Bombardier must wait a few more months to see the flight test phase begin for the GE Aviation engine that will power the Global 7000 and 8000 business jets.

GE is delaying first flight of a flying testbed equipped with the 16,000lb-thrust Passport engine by about three or four months to the end of 2014 or early 2015, a company spokesman says.

The delay was caused by a decision to switch the testbed platform. GE Aviation had planned to install the first Passport engine on a newly-acquired Boeing 747-400. Instead, the engine will now be installed on a 747-100, the spokesman says. That means GE needs more time to adapt the engine pylon on the wing of the 747-100 to hold the Passport engine, the spokesman says.

The engine itself remains on track in the development programme, the spokesman says. Six full engines inducted in ground testing so far have accumulated 650h of data, according to the company.

Despite the delay in opening the flight test campaign, GE says the Passport engine will still complete FAR Part 33 certification with the US Federal Aviation Administration in 2015. That keeps the programme on track to meet Bombardier’s target for entry into service of the large cabin Global 7000 in 2016 and the ultra-long-range Global 8000 in 2018.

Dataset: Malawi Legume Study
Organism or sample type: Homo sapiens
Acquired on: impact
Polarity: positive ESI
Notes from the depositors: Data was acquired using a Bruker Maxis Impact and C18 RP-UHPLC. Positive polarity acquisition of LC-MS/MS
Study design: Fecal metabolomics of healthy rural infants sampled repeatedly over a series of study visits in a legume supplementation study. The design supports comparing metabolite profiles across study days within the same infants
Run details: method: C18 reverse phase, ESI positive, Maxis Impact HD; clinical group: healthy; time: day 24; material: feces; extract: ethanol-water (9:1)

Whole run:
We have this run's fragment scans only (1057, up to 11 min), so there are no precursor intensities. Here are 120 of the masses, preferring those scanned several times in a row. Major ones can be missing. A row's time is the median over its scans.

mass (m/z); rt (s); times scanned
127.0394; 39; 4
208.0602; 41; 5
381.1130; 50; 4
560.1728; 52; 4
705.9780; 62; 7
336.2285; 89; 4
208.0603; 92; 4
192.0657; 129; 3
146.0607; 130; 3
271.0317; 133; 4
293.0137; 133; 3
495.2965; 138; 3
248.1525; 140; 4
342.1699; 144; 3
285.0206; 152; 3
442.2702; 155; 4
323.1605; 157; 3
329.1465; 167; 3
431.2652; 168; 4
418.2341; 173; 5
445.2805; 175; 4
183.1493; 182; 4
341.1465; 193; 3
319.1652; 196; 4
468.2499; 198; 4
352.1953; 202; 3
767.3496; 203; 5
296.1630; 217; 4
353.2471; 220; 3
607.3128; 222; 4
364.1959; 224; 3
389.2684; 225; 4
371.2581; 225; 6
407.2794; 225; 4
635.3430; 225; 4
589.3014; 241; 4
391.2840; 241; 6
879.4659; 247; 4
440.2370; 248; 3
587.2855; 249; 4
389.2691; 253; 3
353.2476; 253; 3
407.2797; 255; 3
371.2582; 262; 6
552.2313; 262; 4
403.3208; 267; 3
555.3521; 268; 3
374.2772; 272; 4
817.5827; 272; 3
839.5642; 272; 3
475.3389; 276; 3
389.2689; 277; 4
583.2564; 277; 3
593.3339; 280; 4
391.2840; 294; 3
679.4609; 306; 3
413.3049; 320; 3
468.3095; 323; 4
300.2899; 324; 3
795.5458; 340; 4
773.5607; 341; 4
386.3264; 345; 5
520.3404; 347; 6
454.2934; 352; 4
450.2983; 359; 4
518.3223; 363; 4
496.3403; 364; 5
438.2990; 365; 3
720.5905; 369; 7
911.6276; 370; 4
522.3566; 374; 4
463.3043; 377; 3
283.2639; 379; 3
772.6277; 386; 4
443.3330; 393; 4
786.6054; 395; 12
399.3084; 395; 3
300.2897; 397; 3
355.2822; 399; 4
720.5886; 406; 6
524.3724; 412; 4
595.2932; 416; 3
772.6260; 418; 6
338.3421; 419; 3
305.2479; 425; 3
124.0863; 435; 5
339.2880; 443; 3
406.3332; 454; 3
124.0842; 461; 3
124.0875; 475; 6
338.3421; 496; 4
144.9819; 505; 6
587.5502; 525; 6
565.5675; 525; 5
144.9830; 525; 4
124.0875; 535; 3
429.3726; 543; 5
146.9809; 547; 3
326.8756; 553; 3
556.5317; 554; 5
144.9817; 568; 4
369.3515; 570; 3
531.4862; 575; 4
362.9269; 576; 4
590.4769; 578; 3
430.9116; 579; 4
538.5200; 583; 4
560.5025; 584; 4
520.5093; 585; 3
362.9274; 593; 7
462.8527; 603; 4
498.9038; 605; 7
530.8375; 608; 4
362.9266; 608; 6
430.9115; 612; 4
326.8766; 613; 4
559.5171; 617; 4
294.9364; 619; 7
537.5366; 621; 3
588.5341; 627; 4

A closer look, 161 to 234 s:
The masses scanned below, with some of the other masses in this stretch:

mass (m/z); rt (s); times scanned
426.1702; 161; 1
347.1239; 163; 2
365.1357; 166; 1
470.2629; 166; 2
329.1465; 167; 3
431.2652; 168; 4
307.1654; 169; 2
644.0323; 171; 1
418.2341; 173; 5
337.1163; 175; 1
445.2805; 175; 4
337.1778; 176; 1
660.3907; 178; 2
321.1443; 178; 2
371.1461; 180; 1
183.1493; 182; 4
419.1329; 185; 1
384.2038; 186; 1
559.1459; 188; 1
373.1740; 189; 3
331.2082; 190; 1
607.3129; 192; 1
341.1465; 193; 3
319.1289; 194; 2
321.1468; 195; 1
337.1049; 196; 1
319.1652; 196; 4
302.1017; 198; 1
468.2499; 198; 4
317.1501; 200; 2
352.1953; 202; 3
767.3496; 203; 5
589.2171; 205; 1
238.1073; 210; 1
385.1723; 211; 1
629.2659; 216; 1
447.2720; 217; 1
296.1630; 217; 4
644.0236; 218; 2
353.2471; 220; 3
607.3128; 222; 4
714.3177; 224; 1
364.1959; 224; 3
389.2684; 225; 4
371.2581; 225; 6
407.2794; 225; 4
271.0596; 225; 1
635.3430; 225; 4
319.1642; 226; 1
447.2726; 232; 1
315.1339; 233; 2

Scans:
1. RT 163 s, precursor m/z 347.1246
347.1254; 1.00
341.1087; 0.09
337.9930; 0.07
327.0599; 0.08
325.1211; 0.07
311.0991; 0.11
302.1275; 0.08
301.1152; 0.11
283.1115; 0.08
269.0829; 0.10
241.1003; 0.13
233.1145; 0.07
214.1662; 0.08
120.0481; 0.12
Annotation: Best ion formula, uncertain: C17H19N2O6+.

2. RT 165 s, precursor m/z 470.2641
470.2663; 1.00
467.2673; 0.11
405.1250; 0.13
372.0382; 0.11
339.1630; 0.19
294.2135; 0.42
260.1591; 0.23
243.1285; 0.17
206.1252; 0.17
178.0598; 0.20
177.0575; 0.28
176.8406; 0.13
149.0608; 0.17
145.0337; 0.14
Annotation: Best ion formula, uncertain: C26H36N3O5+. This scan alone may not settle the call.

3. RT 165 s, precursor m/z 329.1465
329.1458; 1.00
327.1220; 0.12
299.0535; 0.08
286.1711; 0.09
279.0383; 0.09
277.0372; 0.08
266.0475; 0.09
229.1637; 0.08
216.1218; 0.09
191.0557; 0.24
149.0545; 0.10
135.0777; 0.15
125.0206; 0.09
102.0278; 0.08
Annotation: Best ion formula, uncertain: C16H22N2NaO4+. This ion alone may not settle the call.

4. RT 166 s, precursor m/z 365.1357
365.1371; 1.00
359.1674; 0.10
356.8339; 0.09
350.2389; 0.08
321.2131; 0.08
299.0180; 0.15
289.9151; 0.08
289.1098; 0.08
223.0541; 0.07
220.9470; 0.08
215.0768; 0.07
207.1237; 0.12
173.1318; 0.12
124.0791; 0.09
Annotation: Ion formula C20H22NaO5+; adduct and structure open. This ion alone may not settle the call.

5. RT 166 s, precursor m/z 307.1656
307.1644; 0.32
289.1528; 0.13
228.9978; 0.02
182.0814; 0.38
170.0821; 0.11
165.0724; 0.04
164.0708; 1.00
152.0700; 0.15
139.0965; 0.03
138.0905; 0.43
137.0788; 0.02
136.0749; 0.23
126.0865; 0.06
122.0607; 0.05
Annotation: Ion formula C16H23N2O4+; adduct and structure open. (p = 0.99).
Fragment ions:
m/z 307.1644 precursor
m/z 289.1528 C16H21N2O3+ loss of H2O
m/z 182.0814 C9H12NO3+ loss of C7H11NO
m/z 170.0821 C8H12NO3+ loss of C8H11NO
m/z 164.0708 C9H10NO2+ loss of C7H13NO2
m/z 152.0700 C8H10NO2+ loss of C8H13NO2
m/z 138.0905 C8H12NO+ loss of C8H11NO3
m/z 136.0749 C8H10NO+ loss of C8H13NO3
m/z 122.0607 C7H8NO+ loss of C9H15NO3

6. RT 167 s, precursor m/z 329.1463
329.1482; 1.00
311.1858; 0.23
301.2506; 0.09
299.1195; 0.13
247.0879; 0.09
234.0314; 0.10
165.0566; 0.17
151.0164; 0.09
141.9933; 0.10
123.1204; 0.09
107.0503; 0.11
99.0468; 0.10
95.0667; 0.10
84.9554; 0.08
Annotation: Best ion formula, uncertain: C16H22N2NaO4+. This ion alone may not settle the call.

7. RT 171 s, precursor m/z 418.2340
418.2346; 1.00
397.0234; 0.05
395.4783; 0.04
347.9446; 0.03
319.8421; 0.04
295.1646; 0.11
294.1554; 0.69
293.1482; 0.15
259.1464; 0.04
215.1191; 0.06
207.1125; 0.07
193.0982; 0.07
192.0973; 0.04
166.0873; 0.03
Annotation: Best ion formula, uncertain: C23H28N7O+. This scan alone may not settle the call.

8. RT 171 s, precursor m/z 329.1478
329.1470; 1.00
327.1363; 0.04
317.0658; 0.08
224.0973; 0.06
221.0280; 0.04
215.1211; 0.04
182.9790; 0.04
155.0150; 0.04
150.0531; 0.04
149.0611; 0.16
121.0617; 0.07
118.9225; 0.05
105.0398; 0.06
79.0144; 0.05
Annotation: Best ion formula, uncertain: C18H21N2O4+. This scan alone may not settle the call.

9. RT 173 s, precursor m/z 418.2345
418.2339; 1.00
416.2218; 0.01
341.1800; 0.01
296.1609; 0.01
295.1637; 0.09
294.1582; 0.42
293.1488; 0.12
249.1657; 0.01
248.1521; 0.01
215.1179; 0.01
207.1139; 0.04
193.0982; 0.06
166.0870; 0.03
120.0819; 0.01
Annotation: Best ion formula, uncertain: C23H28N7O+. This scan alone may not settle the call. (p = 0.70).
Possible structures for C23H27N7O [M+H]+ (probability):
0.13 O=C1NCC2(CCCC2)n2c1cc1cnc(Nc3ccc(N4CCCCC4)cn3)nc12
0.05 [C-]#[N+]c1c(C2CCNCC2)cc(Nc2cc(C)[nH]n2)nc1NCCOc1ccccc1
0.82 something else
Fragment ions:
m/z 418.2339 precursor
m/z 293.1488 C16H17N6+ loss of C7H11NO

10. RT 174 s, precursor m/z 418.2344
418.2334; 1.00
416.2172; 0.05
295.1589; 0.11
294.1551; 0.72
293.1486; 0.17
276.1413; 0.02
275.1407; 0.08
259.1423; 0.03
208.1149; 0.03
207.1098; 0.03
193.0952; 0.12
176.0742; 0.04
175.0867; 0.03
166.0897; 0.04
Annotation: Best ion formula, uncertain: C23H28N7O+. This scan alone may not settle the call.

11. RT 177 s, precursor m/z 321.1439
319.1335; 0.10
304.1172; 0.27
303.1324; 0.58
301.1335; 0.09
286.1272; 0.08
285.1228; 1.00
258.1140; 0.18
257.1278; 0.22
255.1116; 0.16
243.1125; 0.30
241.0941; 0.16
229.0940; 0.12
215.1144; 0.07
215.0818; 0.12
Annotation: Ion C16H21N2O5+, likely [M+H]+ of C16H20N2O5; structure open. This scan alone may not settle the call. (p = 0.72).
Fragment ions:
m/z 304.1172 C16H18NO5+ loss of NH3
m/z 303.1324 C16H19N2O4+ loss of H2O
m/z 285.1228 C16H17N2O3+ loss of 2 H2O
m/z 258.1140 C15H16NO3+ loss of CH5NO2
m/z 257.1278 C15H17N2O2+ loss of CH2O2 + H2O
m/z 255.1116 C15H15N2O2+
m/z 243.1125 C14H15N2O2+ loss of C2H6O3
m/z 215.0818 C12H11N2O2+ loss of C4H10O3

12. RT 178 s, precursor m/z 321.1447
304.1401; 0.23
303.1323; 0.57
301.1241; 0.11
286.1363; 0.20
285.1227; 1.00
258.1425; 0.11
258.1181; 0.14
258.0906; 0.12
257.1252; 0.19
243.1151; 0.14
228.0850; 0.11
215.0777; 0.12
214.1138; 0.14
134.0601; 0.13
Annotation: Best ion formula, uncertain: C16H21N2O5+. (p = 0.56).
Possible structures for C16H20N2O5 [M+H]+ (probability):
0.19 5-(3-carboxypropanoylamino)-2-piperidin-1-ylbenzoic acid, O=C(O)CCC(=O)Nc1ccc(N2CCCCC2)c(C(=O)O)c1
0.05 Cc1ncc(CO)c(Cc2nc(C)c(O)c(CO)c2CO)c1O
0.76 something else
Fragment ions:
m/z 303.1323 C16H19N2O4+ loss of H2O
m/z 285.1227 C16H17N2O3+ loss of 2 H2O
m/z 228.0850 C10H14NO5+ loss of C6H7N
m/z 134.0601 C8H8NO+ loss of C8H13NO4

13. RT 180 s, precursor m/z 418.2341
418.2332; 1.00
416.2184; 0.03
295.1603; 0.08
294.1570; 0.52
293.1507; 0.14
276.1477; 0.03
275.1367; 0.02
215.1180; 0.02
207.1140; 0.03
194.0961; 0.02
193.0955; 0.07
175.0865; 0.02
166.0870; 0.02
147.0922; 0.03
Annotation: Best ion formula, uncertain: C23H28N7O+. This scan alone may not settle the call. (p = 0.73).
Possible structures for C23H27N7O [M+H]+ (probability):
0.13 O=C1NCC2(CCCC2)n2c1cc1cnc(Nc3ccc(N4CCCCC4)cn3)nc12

The Passport engine features several new propulsion technologies that are in ground test for the first time.

One key innovation is the front fan, a 130cm (52in) integrated blade and disk, or blisk. By combining both components into a single piece, GE is able to significantly reduce the area of the hub and increase the airflow capacity of the inlet.

Another innovation is a exhaust cone mixer made using a lightweight, heat-resistant material composed of oxide-oxide ceramic matrix composites instead of metal.

The Passport engine core, meanwhile, is derived from many of the same technologies used to develop the Leap engine, which GE builds in partnership with CFM International joint venture partner Snecma.